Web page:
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Be Concise! 

“Brevity is the soul of wit” - Polonius, in William Shakespeare's Hamlet.


Like Polonius said, the wittiest people are those who can say a lot with only a few words. When writing for JSR, aim to keep your language simple and precise.


Writing to be brief and direct can be a big challenge to gifted writers who are used to crafting long, flowing prose. It's a great mental exercise, however, and an art unto itself. The ability to write concisely will help you throughout school and your career, even if you don't become a journalist.

Have an Angle!


An angle is a specific, narrow focus that takes your article beyond mere summary. Instead of re-reporting facts that you read in other sources, you should think of ways you can add a unique perspective to your story.

To the right, you'll see a great example. Instead of just giving the facts about the Olympics, this student chose a narrow focus: the excitement of local Korean-Americans about watching Korean athletes in the games. 


To serve her angle, she collected several relevant interviews from sources that fit her specific focus.


You should know what your angle is when you pitch your article ideas to your editor.

Be Timely!


News needs to be current to qualify as "news," right?


It's actually more challenging for JSR students to stay timely than it is for professional journalists. That's because there is such a long gap between when students write articles and when they are printed. 


So, for example, if the above student had written a report about the upcoming Olympics as they were happening, they'd already be over by the time we were able to publish it! Of course we couldn't publish an article like that - people would think we were rubes! However, this student planned ahead by writing a preview of the Olympics that is timely. 


So plan ahead -- especially if you want to cover a big national or international event that will be well-covered in The Korea Daily and other papers. 

Be "Evergreen!"

An "Evergreen" story is one that could be run at any time during the year. The article to the left is evergreen; although it uses a current event as a jumping off point, its true focus is on an ongoing trend.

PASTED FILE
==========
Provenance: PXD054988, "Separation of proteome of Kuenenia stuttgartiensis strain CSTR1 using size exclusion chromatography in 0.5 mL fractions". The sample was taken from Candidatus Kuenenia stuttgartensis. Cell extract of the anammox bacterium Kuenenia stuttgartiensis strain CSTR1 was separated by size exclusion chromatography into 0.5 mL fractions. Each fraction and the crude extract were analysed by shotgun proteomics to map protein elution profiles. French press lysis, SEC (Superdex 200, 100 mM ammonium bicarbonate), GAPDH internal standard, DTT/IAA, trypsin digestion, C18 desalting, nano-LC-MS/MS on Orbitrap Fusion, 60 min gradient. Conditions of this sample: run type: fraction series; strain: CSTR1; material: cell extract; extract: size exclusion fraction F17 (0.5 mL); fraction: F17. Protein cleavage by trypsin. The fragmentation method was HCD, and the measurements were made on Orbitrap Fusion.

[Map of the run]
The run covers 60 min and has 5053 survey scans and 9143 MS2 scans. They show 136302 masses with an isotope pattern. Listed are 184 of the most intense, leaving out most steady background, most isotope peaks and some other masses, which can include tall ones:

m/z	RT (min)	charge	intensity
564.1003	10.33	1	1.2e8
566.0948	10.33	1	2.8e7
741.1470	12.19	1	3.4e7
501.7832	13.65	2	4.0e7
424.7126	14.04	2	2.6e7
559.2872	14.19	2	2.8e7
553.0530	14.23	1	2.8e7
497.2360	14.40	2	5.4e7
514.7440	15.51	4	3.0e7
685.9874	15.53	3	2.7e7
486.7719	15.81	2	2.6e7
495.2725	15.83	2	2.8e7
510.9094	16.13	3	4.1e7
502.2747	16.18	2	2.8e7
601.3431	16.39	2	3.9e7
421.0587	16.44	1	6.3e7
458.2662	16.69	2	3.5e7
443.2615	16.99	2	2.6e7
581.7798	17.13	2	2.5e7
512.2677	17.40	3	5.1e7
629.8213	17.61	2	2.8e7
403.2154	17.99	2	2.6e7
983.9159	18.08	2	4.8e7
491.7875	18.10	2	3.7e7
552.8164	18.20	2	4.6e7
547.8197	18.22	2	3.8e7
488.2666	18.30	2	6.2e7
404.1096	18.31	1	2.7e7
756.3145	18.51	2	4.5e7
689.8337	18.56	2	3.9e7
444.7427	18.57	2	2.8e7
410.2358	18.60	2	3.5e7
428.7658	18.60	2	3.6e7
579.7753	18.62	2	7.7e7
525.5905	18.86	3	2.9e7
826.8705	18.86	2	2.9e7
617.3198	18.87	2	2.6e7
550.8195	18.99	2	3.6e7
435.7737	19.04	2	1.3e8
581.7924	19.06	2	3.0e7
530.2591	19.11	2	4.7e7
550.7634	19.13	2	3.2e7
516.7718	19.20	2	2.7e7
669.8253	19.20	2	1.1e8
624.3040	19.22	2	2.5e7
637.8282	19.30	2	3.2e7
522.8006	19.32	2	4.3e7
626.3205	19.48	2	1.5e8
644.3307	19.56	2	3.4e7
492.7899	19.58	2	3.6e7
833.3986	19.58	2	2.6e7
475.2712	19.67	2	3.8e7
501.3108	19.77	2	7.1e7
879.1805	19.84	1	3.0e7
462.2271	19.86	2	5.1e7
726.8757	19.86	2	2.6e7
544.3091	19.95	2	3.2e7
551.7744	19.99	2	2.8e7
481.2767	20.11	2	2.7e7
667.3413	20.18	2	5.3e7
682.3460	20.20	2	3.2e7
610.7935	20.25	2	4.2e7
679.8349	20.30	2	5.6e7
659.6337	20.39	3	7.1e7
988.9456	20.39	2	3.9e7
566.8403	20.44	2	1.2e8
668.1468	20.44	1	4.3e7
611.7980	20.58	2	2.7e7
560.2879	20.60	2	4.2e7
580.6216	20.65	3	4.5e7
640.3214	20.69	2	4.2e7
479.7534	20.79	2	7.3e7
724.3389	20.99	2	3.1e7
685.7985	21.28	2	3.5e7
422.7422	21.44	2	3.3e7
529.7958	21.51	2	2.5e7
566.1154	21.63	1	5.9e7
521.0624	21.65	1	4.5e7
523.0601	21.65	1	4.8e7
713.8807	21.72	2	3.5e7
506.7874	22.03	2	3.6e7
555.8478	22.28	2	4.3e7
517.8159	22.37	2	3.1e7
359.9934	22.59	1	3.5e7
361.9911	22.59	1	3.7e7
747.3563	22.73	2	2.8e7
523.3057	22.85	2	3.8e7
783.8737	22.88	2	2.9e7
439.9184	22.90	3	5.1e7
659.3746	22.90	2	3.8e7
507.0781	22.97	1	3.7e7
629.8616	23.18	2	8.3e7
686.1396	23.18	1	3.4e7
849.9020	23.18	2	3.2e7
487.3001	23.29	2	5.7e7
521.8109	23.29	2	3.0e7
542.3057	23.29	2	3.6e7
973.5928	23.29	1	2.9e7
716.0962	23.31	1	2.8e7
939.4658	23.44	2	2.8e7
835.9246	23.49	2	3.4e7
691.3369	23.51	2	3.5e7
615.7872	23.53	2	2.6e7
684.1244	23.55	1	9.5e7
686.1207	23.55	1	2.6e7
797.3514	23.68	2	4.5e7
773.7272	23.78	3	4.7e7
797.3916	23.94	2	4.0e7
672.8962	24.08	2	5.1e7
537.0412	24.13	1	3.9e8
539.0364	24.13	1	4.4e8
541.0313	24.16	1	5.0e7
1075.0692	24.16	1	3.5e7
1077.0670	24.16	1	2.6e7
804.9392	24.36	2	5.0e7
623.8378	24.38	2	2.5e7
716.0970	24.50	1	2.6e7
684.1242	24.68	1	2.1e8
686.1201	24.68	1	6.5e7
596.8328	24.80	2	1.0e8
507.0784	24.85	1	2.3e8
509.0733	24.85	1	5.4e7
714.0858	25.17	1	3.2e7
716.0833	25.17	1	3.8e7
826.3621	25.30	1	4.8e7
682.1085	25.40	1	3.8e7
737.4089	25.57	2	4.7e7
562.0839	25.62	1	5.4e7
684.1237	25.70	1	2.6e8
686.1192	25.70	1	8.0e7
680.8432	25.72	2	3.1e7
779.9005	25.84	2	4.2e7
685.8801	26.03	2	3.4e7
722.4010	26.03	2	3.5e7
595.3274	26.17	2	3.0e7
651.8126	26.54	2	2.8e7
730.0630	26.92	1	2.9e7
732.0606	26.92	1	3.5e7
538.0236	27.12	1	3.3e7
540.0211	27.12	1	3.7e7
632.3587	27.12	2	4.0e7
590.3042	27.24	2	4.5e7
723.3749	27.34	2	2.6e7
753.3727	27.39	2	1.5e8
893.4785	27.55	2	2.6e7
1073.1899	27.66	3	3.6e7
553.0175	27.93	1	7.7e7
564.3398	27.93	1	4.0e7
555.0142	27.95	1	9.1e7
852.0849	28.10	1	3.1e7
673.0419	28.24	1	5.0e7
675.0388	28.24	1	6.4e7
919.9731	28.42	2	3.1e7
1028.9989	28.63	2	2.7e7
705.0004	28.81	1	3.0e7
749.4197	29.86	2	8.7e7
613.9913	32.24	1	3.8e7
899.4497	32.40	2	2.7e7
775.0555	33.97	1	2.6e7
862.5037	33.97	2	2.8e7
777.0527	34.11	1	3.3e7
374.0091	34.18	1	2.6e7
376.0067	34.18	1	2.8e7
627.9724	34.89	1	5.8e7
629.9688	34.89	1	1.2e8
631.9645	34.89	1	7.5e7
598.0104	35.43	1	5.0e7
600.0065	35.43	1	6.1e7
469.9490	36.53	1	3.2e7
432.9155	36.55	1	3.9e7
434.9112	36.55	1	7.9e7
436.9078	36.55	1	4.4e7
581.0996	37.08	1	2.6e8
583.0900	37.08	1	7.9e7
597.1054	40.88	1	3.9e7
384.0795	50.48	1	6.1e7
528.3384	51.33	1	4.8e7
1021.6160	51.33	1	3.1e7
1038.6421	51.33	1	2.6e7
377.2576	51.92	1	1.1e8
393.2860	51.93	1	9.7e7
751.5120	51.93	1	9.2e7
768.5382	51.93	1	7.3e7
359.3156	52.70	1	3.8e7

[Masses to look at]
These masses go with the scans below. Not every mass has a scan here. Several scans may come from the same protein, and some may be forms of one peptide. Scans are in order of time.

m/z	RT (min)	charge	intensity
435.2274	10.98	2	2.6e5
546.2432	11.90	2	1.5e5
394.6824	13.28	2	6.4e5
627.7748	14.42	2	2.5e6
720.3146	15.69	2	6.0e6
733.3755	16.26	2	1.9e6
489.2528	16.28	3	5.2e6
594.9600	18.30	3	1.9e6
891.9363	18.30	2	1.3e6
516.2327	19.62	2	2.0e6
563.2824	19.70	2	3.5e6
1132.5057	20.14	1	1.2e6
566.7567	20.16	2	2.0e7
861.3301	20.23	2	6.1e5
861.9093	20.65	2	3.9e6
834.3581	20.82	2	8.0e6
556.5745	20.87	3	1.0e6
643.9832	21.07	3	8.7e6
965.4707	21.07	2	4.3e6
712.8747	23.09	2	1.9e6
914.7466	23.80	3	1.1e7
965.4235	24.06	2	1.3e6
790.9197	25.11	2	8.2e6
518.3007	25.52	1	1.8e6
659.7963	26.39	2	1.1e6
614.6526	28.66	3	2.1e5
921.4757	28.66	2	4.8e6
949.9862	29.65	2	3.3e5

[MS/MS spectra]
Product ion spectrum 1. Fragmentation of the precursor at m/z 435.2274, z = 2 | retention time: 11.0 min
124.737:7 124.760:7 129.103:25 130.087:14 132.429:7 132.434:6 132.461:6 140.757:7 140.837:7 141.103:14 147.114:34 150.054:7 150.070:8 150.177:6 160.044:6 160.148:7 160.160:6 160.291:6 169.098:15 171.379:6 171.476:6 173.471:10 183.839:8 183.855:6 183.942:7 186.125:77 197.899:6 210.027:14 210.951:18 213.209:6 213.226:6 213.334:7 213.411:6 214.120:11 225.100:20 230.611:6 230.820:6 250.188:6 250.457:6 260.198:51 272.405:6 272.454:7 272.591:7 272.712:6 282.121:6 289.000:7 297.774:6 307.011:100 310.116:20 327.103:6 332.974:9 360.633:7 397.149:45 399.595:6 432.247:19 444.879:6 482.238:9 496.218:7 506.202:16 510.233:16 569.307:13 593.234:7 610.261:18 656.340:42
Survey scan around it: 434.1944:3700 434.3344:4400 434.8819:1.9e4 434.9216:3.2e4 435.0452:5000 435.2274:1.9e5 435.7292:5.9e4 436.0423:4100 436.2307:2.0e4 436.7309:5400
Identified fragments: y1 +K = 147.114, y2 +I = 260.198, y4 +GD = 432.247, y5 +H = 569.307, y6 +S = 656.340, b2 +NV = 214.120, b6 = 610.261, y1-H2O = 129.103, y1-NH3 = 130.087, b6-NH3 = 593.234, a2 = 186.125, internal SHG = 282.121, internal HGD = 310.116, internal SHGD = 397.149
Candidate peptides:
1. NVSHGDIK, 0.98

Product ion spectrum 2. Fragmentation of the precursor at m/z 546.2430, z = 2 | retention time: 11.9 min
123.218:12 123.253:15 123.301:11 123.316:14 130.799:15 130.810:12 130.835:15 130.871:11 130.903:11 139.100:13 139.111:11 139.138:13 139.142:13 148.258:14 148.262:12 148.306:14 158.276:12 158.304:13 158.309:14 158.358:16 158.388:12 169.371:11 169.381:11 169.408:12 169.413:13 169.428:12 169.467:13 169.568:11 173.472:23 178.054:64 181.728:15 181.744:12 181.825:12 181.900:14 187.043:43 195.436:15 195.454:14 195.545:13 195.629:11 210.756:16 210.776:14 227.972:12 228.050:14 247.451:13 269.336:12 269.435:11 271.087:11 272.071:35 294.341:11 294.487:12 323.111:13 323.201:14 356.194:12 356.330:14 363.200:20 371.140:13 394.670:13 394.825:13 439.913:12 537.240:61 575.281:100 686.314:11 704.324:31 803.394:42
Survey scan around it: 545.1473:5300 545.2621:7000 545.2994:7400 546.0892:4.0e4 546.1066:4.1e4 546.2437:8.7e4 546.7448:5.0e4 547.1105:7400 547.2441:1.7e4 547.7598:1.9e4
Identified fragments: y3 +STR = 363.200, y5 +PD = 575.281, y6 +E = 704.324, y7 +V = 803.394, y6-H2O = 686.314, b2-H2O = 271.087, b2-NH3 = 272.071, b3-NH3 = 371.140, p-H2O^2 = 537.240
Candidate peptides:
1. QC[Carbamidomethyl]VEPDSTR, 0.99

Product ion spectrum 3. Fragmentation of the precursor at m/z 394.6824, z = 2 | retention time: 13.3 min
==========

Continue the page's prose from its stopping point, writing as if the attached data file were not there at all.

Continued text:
This is just one type of evergreen story. Doing features on inspiring people, community leaders, and school clubs are also great ways to craft articles that have long shelf lives.


Writing evergreen stories greatly enhances your chances of publication. Time-sensitive stories must be published relatively quickly after they've been written, but evergreen stories can be saved and published later. 

Be Your Own Biggest Critic 


Proofread and edit your work before you submit it the first time, and be as thorough as you can when you make revisions based on your editor's notes. Once you feel like you are done, put your work aside for at least ten minutes before rereading it one last time. Never submit an article without going through this process.


We will make grammar and spelling changes to your work, although we can't choose articles that take too much work to fix -- but you should not rely on us to rescue w you write. We have a limited amount of time to prepare the page every week.

Ask Questions! 


You have two great resources if you get stuck and need help: the program coordinator and your editor. However, you can't get help if you don't reach out! We're always glad to respond to your emails.


If you want some one-on-one advice with the program coordinator, send an email and ask to schedule time to chat online.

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